Friday, February 10, 2012

spanikopita, not veronica's finest work

Years ago, my last roommate and I threw a small holiday party where we prepared ethnic dishes from our motherlands. Dan is Greek and one of his delicious contributions was spanikopita. I remembered that they were incredible, but seemed like an awful lot of work. You had to squeeze spinach! And apparently phyllo is a very delicate ingredient, vulnerable to the drying properties of air. Jeez. Anyway, it's taken me many years to psych myself up to the challenge. But here I am.

Aside from the phyllo situation, spanikopita is refreshingly straightforward to prepare. Wilt spinach with some onions! Squeeze it!! Add crumbled feta and some other stuff! Piece of cake. The mixture that remains seems like it would be delicious as is. But since it had a raw egg in it I didn't test this theory.

The next step, of course, was to bring out this week's daunting compulsory ingredient: phyllo. As Jamie mentioned, phyllo (sometimes spelled filo - weird) is frozen. A stack comes rolled up in a plastic pack to protect it from the drying air. Once you open the pouch, you have to keep the stack covered with a damp tea towel.

The recipe calls for two sheets to be stacked, each brushed with melted butter. And I don't want to discourage anyone, but if you do this for 8 servings you end up going through an entire stick of butter. That really blew me away. Anyway, once your buttered filos are ready, you glob some of the filling onto the bottom center of the rectangle and fold the sides in. Voila! A filo tube ready to be flag-folded up and - eek! - buttered at every turn. The finished products are cool-looking, shiny triangles that take to freezing well, so I placed them straight onto a cookie sheet in the freezer.

I kept the last two out (the very last one was mini) and popped them into the oven. It was not until they came out that I realized something had gone awry: spanikopitas aren't puffy! WTF. And even though I bet I could've used even more spinach, the flavor was pretty solid.

If I had to guess what went wrong, I'd say maybe each triangle needed only one sheet of phyllo. I mean, you fold it into itself so many times you get plenty of layers. I think the additional sheet provided more space for air to get in and puff it up. This is just a guess, though. I'm no scientist.

Anyway, try cooking some spanikopitas! They keep well and are not nearly as scary to make as you think.

Wednesday, February 8, 2012

Phyllo Pizza

Another first for me! I had never worked with phyllo dough before (and honestly, it took me a while to realize it’s in the freezer section in the supermarket). After poking around online looking for recipes (specifically ones that weren’t too hors d’ouerve-y or dessert-y), I decided to try a pizza. I had some fingerling potatoes that needed to be used, so I found some other ingredients that would go well with those. The toppings ended up being:

  • fingerling potatoes
  • asparagus
  • goat cheese
  • garlic
  • Parmesan cheese
  • rosemary
I boiled the potatoes, let those cool before slicing them up into little slivers (being careful not to sliver my own fingerlings, yuk yuk), tossed that in olive oil. Then I chopped up some asparagus and rosemary and garlic, and tossed those in olive oil. I’m not sure all that oil was necessary, as the pizza was rather oily in the end but I was afraid of burning everything in the oven.

When the phyllo was unfrozen, I worked quickly to get five layers onto the baking sheet, brushing olive oil and sprinkling some of the Parmesan on top of each sheet. The instructions on the box of phyllo seemed to imply that it dries out at the drop of a hat, so I was doing all this a bit more frantically than I usually cook. Then, added the toppings and the rest of the Parm, and into the oven! It cooked at 375 for about 18 minutes and came out smelling and looking delicious. Generally, my least favorite part of pizza is the dough (too doughy!), so the crispiness of phyllo was a perfect balance to the oozy goat cheese, just-roasted asparagus, and potatoes. I had the other half for lunch today, but the phyllo was a little soggy (though popping it in an oven may have restored its crisp).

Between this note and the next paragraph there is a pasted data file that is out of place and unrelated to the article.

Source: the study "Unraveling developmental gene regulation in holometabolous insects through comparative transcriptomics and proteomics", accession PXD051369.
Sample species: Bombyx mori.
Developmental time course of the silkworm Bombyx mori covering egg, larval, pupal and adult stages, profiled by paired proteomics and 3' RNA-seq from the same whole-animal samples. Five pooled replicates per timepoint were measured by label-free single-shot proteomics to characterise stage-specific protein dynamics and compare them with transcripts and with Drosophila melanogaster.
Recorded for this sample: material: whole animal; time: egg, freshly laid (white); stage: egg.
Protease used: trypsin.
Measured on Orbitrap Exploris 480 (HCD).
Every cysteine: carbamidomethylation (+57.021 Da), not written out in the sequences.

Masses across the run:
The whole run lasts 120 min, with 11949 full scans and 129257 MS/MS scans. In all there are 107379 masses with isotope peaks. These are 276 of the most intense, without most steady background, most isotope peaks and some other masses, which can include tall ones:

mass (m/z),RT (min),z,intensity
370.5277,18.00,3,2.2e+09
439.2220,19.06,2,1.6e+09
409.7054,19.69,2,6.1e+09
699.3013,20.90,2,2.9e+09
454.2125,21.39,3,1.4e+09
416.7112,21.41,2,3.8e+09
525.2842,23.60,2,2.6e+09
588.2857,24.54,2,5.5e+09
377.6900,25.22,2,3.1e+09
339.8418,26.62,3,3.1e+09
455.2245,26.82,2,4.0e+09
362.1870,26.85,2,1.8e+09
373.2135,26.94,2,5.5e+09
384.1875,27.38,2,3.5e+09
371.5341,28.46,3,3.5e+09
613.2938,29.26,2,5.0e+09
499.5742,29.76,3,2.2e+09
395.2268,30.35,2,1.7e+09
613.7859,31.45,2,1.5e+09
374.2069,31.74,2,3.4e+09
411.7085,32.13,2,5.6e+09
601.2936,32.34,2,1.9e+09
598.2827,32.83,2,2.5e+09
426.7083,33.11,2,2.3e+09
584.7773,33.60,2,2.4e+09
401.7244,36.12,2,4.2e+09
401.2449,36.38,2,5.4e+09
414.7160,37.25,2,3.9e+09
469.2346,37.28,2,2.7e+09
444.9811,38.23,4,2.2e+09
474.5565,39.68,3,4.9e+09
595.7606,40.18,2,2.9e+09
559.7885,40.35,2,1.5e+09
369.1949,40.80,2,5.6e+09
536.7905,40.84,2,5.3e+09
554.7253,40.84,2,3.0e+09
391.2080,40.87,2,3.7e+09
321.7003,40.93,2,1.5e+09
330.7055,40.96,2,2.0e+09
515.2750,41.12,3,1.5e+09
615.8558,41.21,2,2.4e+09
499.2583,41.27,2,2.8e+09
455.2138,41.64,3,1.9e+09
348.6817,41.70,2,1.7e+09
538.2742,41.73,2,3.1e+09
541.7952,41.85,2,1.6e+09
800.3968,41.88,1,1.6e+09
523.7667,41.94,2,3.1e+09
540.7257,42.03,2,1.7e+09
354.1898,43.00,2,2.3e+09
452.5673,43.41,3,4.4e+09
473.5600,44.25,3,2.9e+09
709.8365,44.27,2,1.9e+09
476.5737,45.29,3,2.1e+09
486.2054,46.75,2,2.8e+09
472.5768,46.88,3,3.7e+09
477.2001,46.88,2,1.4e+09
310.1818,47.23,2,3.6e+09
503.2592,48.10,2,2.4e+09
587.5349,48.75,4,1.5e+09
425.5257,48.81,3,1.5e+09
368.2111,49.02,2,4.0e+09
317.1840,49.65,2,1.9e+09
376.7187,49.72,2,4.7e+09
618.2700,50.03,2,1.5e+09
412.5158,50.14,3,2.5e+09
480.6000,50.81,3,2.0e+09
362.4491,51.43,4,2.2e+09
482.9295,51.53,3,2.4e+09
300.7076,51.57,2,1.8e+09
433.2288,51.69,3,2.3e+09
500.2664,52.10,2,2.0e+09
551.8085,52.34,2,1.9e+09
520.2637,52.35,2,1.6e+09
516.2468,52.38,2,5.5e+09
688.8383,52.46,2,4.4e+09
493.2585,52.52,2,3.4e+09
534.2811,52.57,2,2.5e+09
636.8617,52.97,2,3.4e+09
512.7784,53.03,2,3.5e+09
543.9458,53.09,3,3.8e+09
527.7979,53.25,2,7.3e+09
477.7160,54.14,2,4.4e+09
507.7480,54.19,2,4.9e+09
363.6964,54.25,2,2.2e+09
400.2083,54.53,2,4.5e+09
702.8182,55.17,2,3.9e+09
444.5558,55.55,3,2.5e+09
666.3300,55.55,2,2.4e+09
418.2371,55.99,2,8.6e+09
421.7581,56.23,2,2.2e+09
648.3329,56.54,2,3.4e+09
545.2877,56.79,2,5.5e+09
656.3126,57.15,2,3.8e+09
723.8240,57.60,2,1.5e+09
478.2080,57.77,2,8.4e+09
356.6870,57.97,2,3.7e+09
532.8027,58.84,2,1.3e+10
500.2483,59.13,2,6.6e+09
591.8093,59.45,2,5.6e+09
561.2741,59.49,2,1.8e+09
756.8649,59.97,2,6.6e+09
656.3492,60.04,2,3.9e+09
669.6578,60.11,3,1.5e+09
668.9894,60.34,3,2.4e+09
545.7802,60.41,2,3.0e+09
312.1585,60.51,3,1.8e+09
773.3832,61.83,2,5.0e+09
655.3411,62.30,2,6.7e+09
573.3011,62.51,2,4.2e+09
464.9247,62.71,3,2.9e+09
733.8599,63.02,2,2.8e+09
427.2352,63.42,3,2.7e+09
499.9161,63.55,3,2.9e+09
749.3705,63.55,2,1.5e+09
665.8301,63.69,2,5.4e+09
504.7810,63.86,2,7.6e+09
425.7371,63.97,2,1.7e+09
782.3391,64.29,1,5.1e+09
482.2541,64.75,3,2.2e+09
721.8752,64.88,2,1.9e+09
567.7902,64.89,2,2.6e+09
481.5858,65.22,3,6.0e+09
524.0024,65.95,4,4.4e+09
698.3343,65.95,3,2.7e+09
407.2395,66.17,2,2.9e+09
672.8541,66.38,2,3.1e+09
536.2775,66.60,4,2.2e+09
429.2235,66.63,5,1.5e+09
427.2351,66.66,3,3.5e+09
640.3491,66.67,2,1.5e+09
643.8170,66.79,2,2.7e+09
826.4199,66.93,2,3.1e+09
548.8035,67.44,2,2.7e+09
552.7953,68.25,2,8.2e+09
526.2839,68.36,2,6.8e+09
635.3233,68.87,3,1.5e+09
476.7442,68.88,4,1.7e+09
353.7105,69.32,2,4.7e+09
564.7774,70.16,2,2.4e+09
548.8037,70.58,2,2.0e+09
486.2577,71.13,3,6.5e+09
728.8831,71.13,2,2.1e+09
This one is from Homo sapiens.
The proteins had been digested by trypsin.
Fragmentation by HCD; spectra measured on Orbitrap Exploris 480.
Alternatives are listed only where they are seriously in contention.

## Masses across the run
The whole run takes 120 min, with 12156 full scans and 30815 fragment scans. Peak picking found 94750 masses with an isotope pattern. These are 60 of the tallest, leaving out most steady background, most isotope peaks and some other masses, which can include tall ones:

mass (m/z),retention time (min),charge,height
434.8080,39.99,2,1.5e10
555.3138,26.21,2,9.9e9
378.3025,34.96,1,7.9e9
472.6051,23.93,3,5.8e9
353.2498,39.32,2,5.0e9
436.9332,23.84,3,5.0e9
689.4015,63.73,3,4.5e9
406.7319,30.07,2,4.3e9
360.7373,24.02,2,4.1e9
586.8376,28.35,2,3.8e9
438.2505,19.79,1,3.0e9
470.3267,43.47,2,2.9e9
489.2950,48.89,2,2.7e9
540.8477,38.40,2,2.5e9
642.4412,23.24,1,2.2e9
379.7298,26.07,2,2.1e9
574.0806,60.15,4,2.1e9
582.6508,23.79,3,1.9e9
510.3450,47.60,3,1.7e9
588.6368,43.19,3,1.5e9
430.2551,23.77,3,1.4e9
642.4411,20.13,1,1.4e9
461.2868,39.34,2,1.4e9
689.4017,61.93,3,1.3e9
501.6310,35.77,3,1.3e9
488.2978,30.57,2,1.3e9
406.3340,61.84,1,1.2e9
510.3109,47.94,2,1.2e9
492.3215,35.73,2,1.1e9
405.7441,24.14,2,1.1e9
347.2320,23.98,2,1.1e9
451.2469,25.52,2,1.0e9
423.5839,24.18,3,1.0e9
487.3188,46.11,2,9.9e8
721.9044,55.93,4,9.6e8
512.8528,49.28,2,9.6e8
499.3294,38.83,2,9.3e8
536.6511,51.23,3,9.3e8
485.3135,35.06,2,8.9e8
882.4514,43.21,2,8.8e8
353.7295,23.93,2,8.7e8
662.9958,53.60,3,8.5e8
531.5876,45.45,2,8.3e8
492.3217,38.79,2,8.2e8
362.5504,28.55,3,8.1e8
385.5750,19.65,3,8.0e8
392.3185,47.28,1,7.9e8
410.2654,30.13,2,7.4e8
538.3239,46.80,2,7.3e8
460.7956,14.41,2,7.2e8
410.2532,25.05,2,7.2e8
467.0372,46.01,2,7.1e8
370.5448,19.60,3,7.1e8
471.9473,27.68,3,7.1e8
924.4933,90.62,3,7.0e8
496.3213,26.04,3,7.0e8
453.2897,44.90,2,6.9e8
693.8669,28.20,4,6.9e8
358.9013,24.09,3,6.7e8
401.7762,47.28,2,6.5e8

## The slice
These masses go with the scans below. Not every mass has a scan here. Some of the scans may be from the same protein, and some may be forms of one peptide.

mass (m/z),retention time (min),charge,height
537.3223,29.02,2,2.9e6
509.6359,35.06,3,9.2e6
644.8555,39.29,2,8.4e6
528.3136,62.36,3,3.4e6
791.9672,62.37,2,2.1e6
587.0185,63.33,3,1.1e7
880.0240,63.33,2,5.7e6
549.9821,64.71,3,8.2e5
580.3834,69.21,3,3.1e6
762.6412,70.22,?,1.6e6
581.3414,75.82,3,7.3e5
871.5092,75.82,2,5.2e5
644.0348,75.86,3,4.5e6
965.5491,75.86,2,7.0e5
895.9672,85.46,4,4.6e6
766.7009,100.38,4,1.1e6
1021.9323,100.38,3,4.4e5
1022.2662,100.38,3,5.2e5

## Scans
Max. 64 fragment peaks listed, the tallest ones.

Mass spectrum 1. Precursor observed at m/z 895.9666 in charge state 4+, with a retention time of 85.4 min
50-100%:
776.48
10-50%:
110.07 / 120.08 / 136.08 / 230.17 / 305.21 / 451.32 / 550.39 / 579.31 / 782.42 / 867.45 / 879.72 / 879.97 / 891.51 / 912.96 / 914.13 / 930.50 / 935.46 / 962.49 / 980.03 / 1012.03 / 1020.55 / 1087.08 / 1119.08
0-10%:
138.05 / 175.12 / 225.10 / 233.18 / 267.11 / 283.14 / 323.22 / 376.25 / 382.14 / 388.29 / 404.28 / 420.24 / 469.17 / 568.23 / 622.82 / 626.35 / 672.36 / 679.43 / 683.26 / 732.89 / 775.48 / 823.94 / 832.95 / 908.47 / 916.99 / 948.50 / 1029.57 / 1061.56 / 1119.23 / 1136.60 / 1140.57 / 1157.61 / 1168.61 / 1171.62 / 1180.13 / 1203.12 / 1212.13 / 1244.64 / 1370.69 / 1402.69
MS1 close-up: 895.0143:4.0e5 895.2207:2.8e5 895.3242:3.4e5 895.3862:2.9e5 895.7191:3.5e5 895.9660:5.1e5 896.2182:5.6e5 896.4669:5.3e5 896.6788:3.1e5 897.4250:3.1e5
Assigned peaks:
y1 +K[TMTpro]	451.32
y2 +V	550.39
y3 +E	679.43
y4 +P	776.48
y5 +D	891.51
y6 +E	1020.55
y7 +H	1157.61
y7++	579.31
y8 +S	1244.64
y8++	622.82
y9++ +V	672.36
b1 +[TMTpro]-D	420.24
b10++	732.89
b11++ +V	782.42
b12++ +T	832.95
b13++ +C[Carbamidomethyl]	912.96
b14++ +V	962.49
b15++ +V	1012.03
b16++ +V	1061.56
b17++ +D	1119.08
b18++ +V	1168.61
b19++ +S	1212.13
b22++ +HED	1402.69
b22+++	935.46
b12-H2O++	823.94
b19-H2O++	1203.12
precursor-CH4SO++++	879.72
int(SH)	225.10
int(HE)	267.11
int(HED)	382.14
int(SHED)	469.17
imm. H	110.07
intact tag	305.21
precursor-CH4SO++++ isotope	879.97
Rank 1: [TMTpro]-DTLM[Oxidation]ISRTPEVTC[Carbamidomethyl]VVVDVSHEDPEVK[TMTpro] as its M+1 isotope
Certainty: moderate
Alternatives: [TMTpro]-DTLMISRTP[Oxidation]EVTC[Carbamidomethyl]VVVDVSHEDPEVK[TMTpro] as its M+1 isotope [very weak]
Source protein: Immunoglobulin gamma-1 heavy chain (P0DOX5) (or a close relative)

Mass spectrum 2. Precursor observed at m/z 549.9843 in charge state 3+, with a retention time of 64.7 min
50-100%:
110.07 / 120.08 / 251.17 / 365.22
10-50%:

lunch time pizza

[guidance for phyllo pizza making here; inspiration for toppings here]

Wednesday, February 1, 2012

another farro & cabbage casserole!

Who knew there were so many (at least two) farro & cabbage casserole recipes?  For mine, I turned to and it suggested these farro-stuffed, prosciutto-wrapped cabbage rolls.  Although the recipe was kind of vague in parts and there is absolutely no way that the end product could look like their photo (um, you put tomato sauce and mozzerella on top), it was delicious.  And due to my inferior cabbage rolling skills, much more casserole-y than I had originally envisioned.

I started out by trying to make Thomas Keller proud with a super-organized mise-en-place.
Basically, this recipe involves a lot of chopping and waiting.  Once things were prepped, I got the farro going in one pot while blanching the cabbage leaves to make them "easy" to work with in another.  And this is where I had my biggest problem with the recipe.  The author claims to prefer working with the outer cabbage leaves for their color.  After deciding to use inner leaves as well (I really did not want to buy four cabbages), I quickly learned that they are difficult to peel off and get wonky and cook much quicker than the outer leaves.  So when it came time to roll them, they were kind of a mess.  If I make this again (and I think I will--tasty!), I think that I'll turn to another source to better learn the fine art of cabbage rolling.
outer leaf - piece of cake!
After stuffing and rolling and topping, the casserole went in the oven for 35 minutes and came out delicious.  And the recipe provided enough food for K & I to get 4 meals out of it (without suffering farro casserole fatigue).